The Stone Roses – I Wanna Be Adored // Eurhythmics – Thorn in my Side // The Police – Every Breath You Take // Michael Jackson – Smooth Criminal // The Clash – Rock the Casbah // Prince – Kiss // Pet Shop Boys – It’s a Sin // Talking Heads – Road to Nowhere // John Adams – The Chairman Dances // REM – Orange Crush // Tears for Fears – Everybody Wants to Rule the World // David Bowie – China Girl // Madonna – Get into the Groove // Violent Femmes – Blister in the Sun // Simple Minds – Don’t You Forget About Me // Eurhythmics – Love is a Stranger // Berlin – Take My Breath Away // Vangelis – Chariots of Fire theme // The Stone Roses – Elephant Stone // The Bangles – Eternal Flame // Tears for Fears – Head Over Heels // Huey Lewis – The Power of Love // Prince – Sign o’ the Times // U2 – With or Without You // Crowded House – Don’t Dream It’s Over // The Smiths – There is a light that never goes out // REM – Fall On Me // The Police – Invisible Sun // Talking Heads – Once in a Lifetime // Alan Silvestri – Back to the Future theme // The Police – Every Little Thing She Does is Magic // Queen – A Kind of Magic // John Williams – ET flying theme // The Smiths – How Soon is Now? // Tears for Fears – Sowing the Seeds of Love // Prince – Raspberry Beret // Madonna – Express Yourself // The Bangles – Manic Monday // Eurhythmics – Sweet Dreams // Talking Heads – Television Man // ABBA – Super Trouper // Duran Duran – A View to a Kill // Motorhead – The Ace of Spades // REM – It’s the End of the World as We Know It // Pixies – Wave of Mutilation // David Bowie – Scary Monsters and Super Creeps // The Smiths – Bigmouth Strikes Again // David Bowie – Absolute Beginners // The Bangles – Walk Like an Egyptian // Talking Heads – Naive Melody (This Must be the Place) // John Williams – Raiders march // Queen – Radio Ga Ga // The Stone Roses – I Am the Resurrection // Pixies – Monkey Gone to Heaven // The Firm – Star Trekkin’ // Madonna – Like a Prayer // Queen – Under Pressure // John Williams – Imperial march // Pixies – Where is My Mind? //Ennio Morricone – Gabriel’s Oboe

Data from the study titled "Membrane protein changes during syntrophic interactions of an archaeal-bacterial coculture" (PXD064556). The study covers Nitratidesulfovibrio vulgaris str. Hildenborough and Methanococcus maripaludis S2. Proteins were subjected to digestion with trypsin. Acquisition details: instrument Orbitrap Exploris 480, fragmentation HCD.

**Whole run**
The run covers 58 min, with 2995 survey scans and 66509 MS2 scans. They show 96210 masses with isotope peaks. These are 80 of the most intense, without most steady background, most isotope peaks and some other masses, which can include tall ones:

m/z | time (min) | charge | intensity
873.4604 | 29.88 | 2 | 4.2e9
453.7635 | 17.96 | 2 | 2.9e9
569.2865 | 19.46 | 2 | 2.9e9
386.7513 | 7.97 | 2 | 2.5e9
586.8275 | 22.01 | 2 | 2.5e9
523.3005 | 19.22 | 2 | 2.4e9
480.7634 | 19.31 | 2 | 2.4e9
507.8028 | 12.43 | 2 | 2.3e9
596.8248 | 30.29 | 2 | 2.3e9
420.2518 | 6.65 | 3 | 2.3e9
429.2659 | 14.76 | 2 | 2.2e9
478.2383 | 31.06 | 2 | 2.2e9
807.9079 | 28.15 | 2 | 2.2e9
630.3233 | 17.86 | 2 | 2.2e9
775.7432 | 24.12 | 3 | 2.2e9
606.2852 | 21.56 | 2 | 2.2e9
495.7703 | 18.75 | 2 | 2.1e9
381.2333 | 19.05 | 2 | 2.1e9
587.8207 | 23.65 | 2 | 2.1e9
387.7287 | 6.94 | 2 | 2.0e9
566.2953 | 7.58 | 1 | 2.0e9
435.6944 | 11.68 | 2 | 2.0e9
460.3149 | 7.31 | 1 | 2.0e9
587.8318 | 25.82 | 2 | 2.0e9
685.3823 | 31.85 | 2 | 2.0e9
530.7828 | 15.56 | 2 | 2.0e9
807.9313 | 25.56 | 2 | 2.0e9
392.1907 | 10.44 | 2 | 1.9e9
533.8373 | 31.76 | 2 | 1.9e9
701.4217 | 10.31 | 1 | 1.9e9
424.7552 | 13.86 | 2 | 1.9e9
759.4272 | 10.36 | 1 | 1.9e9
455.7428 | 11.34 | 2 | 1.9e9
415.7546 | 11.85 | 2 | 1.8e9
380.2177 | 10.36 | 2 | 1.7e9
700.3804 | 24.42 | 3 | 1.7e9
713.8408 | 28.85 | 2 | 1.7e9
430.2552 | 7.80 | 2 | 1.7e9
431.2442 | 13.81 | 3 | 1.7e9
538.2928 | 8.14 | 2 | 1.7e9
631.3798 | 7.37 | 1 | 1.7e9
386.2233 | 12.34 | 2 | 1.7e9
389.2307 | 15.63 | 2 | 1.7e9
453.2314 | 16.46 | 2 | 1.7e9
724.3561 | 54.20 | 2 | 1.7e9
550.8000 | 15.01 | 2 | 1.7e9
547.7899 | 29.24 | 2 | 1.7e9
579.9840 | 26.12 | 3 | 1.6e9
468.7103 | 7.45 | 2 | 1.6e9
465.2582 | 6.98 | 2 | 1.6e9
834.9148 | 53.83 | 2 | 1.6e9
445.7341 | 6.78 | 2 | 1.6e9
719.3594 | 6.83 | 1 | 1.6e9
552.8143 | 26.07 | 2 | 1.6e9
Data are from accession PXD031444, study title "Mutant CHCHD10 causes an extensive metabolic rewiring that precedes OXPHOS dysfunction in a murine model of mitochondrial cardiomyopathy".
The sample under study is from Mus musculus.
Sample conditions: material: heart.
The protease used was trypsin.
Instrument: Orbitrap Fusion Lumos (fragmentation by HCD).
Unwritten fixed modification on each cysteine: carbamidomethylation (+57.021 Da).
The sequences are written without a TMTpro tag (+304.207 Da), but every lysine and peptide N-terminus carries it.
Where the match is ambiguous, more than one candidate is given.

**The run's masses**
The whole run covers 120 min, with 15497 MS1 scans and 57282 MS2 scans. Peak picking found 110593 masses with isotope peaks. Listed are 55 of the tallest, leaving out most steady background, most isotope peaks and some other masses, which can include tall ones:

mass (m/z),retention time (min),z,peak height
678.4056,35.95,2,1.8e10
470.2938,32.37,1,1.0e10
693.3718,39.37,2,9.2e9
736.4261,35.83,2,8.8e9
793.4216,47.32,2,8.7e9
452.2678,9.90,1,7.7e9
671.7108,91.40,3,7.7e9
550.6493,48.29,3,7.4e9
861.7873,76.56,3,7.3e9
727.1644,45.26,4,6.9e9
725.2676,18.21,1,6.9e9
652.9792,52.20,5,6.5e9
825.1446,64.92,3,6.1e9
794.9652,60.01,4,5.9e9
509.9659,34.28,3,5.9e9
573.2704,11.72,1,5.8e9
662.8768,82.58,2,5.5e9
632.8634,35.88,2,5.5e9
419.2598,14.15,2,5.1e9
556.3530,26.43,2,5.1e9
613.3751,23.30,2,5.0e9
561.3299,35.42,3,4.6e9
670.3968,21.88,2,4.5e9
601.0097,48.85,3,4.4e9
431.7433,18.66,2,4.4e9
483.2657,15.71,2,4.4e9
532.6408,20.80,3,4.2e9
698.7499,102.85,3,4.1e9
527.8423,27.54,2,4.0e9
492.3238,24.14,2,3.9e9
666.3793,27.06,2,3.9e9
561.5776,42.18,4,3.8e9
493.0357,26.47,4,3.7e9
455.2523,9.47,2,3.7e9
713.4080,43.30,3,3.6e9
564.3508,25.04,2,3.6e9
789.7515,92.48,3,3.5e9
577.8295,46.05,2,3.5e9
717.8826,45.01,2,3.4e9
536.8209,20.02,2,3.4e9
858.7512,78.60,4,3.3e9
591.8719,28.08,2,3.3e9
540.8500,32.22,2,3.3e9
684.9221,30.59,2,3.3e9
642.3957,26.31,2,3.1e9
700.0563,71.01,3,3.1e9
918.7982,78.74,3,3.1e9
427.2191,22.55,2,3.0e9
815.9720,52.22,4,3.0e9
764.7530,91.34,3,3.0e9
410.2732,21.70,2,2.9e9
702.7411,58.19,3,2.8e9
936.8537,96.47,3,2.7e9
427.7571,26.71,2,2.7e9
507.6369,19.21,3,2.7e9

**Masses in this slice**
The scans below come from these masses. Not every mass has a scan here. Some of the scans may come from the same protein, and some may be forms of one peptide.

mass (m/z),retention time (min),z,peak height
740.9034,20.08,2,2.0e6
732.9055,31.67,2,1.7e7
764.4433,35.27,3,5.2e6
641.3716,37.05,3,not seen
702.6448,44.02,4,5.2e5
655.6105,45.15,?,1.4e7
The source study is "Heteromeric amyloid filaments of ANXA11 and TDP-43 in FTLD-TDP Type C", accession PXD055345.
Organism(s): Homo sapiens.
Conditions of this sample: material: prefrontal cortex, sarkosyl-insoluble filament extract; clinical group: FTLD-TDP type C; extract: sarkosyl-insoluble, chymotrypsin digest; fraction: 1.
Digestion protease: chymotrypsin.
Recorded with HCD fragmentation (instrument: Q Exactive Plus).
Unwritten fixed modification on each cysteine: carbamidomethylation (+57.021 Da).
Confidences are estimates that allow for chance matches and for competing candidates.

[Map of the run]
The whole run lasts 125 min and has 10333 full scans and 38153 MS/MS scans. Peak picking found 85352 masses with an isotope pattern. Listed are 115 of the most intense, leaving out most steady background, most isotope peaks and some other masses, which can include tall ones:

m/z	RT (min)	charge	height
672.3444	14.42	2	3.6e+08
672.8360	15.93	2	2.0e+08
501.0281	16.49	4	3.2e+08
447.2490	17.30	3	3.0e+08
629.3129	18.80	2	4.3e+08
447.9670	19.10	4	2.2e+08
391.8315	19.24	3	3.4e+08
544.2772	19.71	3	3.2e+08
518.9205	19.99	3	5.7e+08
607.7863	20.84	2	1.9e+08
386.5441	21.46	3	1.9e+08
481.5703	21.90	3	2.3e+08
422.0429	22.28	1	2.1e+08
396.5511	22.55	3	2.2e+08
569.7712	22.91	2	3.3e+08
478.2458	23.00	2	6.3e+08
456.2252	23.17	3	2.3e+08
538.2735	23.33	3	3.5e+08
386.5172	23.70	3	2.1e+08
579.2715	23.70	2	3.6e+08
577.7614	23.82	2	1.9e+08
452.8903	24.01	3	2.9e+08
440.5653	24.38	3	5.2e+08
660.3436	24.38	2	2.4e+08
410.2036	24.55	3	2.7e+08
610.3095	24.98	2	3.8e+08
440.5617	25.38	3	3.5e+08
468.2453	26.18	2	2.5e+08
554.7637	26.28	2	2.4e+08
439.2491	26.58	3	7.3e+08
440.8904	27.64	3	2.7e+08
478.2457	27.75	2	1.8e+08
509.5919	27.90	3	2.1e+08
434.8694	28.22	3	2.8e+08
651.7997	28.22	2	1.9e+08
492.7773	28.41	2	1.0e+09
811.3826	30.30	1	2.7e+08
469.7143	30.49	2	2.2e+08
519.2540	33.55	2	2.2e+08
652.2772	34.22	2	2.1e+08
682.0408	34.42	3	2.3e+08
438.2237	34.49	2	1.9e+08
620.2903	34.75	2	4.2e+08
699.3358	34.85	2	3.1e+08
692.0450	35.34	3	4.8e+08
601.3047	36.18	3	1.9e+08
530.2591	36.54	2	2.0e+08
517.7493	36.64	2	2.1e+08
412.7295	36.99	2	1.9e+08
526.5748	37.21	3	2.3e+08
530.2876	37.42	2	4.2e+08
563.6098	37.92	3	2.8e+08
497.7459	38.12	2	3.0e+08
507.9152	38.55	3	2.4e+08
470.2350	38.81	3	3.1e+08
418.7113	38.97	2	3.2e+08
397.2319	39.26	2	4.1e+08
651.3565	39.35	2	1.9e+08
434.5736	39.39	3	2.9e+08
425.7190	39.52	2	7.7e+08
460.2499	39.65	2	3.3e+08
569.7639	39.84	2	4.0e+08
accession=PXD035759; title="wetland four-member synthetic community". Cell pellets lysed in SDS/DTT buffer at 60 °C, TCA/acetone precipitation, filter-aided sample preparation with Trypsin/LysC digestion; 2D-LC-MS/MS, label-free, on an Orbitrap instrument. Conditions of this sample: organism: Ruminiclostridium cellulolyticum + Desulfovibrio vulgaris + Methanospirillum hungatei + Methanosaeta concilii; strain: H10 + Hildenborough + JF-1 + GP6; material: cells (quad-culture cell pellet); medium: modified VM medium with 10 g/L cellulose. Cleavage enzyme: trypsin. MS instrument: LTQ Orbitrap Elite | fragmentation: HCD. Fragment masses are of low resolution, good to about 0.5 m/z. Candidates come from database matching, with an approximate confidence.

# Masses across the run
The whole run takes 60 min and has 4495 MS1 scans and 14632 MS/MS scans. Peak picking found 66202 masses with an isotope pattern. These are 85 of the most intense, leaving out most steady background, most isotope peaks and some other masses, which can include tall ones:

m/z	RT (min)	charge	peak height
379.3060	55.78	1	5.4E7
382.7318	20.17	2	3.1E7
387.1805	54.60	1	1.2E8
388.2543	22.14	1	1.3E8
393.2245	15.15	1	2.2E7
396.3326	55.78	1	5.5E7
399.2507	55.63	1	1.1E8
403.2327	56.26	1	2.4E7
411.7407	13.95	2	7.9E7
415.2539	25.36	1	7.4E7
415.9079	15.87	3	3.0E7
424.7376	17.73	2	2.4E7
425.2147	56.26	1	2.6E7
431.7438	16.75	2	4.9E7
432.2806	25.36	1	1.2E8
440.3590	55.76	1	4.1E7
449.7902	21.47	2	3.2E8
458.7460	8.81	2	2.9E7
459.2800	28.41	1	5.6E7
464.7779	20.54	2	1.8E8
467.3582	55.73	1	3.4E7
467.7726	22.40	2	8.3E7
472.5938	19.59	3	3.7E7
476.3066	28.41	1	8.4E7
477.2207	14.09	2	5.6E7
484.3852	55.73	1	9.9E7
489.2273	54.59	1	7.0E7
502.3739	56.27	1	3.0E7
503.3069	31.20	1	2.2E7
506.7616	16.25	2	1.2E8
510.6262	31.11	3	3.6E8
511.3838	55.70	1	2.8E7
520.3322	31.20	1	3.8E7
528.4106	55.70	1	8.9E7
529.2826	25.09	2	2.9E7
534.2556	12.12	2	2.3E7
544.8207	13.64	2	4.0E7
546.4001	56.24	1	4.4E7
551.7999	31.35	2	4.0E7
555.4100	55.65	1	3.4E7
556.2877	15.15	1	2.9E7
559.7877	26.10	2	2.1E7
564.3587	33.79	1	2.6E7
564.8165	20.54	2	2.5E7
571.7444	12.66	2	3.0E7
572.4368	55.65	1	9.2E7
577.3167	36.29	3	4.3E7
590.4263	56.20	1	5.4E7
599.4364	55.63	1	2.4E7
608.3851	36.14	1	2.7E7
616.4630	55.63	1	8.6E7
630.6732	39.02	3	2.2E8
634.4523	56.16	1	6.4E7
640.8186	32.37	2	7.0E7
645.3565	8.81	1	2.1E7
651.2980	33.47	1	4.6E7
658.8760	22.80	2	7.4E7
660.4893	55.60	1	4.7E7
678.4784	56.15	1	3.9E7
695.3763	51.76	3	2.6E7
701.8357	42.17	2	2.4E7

E4: undisputed winners of the stupidity in scheduling award 2020

Well then, after the insanity of doubling up on Buffy the Vampire Slayer so as to dash thru the best seasons and then inflict brain damage by dashing thru two of the very worst seasons of network television, and then coming out of hyperspace for season 7 by running Angel, having thus missed out on the continuity of all those irritating crossover episodes that bedevilled two seasons of both shows, now we find E4 propose running thru Buffy from the start again right after reaching the end, from episode 7.22 to episode 1.1 the next night, while Angel continues on its stolid midnight path so that all the crossover episodes will once again miss the Buffy train doing its best impression of the Circle Tube line. Can anyone work out mathematically if this nonsense goes on eternally whether the Buffy/Angel crossover episodes might ever actually just line up by accident?

September 19, 2020

Any Other Business: Part LX

As the title suggests, so forth.

But if it’s a five stage plan, how can we have started at level 2.5 and gone on to level 3, with elements of level 4? That just doesn’t track.

“I have a new plan, it involves beards and Morocco”

–So we beat on, boats all moored on the quay, hopelessly tied up for the present.

The media has curiously decided to remember the unelected and indeed rejected regime of Leo & Simon as the golden age of communications; despite the fiasco of the picnic in the park, coming after the statesman speech that said nothing, and the literal game of name that quote played for a celebrity Twitter audience.

But Dublin finds itself in an intolerable situation. The simplest task seems to stump this new cobbled together coalition of the unwanted. Why announce a plan with five levels, and simultaneously announce that Dublin is betwixt and between levels two and three? Why announce that Dublin is moving to level three, but then crucify pubs and restaurants with level four restrictions without calling those restrictions by name? Why pretend that any of this is based on science when there is no actual evidence that pubs and restaurants have been spreading disease while we all look pointedly at schools, that opened suspiciously at the right time to be responsible for the recent spike, and which will remain open – even during level five – because … science said that’s that okay?